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Necessity to address unmet mental health needs of patients with chronic conditions

On 16 May, during Mental Health Week in the UK, members of parliament (MPs) in the UK will hold a debate on mental health and chronic physical health conditions.

Approximately 40% of people with depression and anxiety disorders in the UK have chronic physical health conditions, such as cardiovascular disease, chronic pain, and musculoskeletal disorders. Mental and physical health are intertwined, and those experiencing chronic physical health issues are twice as likely to be diagnosed with a mental health issue. Currently, there is a disconnect in the UK’s National Health Service (NHS) between treatments for chronic physical conditions and mental health conditions, meaning that patients are more likely to experience more severe mental health issues as a consequence of their physical health diagnosis. GlobalData epidemiologists anticipate that if MPs choose to encourage the discussion of mental health during medical appointments regarding a patient’s long-term physical health, the prevalence of mental health disorders such as anxiety and depression will decline in the UK, reducing pressure on mental health services in the UK.

Chronic physical conditions are those that last one year or more, and persist over time. They can be controlled, but most cannot be cured. Chronic physical conditions can compromise a person’s ability to work, exercise, and complete daily tasks. The NHS reports that patients with chronic physical conditions such as diabetes, may experience difficulty sleeping, disease-associated discrimination, long periods of social isolation, and subsequential loneliness due to either long stays in a hospital or staying home. All of these factors are likely to cause significant mental challenges and have a knock-on effect on the patient’s mental health. In turn, this can create a cycle where poor physical health affects mental health, and poor mental health creates challenges in improving physical health.

According to the Centers for Disease Control and Prevention in the US, diabetic patients are two to three times more likely to have depression than people without diabetes, but only 25%–50% of those with depression and diabetes have been diagnosed and treated. Those with untreated depression or other mental illnesses are likely to have an increased risk for diabetic complications such as heart disease and nerve damage.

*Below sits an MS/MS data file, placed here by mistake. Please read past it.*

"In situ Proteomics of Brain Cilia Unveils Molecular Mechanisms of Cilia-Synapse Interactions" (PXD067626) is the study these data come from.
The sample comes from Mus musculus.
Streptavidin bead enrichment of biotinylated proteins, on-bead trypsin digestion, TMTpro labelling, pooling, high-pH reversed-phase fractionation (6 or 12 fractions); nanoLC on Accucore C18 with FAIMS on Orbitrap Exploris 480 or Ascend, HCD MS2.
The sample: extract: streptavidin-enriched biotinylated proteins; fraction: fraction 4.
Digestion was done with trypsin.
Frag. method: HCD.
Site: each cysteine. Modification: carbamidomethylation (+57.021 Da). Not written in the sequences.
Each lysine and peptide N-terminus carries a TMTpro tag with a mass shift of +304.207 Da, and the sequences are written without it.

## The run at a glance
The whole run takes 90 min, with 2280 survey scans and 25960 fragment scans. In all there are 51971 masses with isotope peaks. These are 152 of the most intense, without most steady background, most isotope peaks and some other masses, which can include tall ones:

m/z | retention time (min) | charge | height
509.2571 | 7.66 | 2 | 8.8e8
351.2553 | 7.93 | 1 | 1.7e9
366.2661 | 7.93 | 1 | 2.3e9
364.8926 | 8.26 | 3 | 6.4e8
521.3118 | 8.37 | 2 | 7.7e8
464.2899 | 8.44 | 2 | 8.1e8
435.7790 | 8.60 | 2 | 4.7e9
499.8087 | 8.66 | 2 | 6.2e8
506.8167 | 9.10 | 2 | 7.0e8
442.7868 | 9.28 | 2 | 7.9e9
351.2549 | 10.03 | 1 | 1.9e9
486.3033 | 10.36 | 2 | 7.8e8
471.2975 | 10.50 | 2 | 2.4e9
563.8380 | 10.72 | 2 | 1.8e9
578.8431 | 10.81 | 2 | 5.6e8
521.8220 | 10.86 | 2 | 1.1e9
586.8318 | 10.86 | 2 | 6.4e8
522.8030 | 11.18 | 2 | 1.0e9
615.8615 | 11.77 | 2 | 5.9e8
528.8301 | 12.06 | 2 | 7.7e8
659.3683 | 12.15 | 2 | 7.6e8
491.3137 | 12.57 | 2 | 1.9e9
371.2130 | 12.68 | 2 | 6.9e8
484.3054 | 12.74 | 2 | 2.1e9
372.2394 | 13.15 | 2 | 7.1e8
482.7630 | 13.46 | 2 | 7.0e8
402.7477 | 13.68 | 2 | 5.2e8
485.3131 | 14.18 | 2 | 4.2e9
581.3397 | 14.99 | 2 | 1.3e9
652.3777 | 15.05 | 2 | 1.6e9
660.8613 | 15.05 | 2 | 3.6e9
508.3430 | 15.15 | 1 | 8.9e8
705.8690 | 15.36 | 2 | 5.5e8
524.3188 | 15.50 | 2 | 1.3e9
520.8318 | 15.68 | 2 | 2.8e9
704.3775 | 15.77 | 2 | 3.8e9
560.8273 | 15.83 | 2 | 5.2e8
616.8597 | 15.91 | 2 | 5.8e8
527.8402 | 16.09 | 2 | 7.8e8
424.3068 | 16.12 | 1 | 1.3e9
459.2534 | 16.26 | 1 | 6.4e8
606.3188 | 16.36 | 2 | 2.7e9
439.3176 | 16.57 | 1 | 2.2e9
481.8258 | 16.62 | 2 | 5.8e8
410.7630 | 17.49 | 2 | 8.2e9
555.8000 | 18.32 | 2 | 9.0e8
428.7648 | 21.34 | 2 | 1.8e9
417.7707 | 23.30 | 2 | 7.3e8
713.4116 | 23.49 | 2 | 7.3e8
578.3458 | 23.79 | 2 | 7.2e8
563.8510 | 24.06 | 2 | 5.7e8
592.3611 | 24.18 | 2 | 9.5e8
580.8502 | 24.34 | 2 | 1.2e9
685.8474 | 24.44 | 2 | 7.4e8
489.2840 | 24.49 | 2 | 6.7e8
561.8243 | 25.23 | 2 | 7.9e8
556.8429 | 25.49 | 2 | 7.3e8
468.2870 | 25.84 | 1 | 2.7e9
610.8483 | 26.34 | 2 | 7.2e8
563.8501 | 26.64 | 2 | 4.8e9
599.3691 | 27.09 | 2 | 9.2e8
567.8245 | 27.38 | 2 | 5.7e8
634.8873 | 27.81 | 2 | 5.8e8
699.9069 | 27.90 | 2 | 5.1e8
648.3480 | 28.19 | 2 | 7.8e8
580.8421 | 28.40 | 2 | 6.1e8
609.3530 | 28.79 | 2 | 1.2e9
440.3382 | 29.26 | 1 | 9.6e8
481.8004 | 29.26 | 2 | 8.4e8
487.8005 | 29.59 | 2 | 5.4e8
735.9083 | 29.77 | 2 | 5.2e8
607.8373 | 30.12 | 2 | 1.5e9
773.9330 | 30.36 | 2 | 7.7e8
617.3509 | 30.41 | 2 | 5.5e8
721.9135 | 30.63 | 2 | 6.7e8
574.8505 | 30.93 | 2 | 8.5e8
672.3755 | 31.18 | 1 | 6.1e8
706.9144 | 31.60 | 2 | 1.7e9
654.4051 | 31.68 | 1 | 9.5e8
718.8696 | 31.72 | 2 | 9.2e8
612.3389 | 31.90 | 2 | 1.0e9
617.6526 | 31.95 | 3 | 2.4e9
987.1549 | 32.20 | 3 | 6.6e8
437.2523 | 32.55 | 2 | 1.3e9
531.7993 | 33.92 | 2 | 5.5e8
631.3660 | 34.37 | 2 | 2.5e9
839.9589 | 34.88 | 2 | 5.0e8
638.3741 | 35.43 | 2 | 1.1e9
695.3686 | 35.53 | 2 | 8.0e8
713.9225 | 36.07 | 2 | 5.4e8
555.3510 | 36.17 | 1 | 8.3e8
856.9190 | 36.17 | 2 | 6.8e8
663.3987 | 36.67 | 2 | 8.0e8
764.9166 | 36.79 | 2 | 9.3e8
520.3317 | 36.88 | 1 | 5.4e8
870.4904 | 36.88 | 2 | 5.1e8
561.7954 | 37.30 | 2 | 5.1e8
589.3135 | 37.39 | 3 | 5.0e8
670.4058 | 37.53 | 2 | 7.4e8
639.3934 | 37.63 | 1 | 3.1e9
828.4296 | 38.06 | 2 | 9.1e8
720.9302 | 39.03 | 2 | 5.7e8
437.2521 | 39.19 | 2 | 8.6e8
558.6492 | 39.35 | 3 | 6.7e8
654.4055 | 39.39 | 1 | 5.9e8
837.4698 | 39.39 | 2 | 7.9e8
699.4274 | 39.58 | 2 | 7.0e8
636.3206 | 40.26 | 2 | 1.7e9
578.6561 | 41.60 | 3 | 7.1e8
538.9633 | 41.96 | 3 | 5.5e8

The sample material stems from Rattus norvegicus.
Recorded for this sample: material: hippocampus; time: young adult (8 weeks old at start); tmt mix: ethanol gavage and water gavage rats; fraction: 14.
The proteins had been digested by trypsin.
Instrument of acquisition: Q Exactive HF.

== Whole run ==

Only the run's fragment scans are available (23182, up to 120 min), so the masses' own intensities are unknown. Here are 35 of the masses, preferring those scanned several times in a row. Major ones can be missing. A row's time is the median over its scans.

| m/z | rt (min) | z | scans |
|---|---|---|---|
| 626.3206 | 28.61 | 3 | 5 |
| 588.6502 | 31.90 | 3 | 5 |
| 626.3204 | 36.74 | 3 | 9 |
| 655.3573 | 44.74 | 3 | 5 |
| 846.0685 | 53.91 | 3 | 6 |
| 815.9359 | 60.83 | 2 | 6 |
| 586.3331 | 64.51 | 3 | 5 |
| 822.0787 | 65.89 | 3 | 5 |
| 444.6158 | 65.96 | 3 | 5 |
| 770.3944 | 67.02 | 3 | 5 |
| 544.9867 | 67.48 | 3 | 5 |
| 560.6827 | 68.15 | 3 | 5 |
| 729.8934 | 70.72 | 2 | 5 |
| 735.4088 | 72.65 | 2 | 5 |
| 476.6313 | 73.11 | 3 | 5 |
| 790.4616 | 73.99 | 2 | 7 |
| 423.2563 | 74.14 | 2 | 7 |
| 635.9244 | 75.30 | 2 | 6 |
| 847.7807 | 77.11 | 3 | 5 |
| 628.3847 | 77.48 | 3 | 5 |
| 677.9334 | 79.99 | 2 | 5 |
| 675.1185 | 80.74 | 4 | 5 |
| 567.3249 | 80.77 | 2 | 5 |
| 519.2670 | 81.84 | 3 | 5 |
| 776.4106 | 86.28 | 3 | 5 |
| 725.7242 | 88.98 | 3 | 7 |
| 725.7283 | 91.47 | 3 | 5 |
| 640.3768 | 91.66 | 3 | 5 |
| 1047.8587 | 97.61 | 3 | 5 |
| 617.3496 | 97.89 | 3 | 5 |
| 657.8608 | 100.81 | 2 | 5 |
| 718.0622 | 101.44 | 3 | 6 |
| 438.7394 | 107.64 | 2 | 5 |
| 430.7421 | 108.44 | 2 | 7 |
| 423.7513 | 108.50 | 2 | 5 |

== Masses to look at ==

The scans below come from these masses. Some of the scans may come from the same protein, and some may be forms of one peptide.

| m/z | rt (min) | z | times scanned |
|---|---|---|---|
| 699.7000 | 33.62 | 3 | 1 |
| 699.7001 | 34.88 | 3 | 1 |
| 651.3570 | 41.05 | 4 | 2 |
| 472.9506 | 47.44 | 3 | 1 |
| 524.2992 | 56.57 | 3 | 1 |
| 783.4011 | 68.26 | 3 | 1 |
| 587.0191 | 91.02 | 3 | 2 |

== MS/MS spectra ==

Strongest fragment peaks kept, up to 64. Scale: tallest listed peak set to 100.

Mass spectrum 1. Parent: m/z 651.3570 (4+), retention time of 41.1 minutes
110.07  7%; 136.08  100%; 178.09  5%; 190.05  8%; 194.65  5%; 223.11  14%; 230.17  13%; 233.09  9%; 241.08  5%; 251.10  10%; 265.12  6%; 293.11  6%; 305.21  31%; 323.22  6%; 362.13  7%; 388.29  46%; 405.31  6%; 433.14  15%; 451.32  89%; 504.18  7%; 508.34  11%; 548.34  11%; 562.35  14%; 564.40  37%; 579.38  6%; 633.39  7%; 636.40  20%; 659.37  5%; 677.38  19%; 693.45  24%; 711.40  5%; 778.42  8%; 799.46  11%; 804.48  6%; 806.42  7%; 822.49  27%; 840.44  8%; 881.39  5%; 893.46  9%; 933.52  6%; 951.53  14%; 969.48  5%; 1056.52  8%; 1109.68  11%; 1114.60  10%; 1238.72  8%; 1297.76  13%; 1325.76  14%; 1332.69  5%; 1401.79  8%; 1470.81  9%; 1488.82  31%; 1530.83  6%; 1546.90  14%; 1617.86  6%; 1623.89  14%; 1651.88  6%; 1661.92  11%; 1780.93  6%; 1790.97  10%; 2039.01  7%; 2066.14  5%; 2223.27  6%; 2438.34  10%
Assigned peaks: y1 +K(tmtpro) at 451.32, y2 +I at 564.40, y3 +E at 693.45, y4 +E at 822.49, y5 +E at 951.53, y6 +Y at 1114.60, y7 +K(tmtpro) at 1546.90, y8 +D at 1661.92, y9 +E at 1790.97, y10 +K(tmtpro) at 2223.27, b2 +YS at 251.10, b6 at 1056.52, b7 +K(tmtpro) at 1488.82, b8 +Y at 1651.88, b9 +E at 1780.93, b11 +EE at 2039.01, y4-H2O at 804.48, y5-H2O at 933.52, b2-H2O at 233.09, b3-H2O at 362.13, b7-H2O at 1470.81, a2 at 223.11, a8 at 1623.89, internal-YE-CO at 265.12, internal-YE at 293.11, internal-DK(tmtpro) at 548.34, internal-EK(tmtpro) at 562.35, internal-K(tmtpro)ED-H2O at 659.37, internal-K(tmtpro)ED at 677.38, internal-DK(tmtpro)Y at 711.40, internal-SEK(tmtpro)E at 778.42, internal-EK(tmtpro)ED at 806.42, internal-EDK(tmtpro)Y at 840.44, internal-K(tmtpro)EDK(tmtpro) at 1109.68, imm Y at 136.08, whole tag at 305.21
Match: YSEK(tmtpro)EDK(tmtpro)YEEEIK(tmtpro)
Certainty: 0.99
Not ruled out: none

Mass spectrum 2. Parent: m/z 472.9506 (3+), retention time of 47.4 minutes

There are currently several action plans in place to improve the physical health of people with severe mental illness, including annual check-ups and integrated care systems, but the same is not currently in place for those with chronic physical conditions. In 2017, NHS England and its partners set a “Five Year Forward View” to coordinate individual care teams (including primary care, community teams, mental health teams, and hospital services) to improve cohesion between all elements of patient care, with the ultimate goal of improving patient-targeted long-term care, as opposed to single unconnected episodes of care. There have been some improvements, such as the introduction of talking therapies, which bring mental and physical healthcare providers together. However, there is still a disconnect that means many patients are not being diagnosed and treated for mental health conditions alongside their long-term physical conditions.

GlobalData epidemiologists anticipate that there will be 4.4 million diagnosed prevalent cases of type 2 diabetes in the UK in 2024, which is expected to increase to five million cases by 2028. According to a survey conducted by Diabetes UK in 2018, 64% of the diabetic population in the UK will experience mental health problems as a consequence of their condition. If MPs chose to focus on encouraging the integration of mental health screening and treatment into care for patients with long-term physical conditions, GlobalData epidemiologists anticipate the prevalence of mental health conditions among those with long-term physical health conditions such as diabetes will decline.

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As patients with these chronic physical conditions can generally control, but not cure, their disease, it is of paramount importance to ensure there are steps in place to manage their mental well-being and quality of life throughout both community and hospital settings.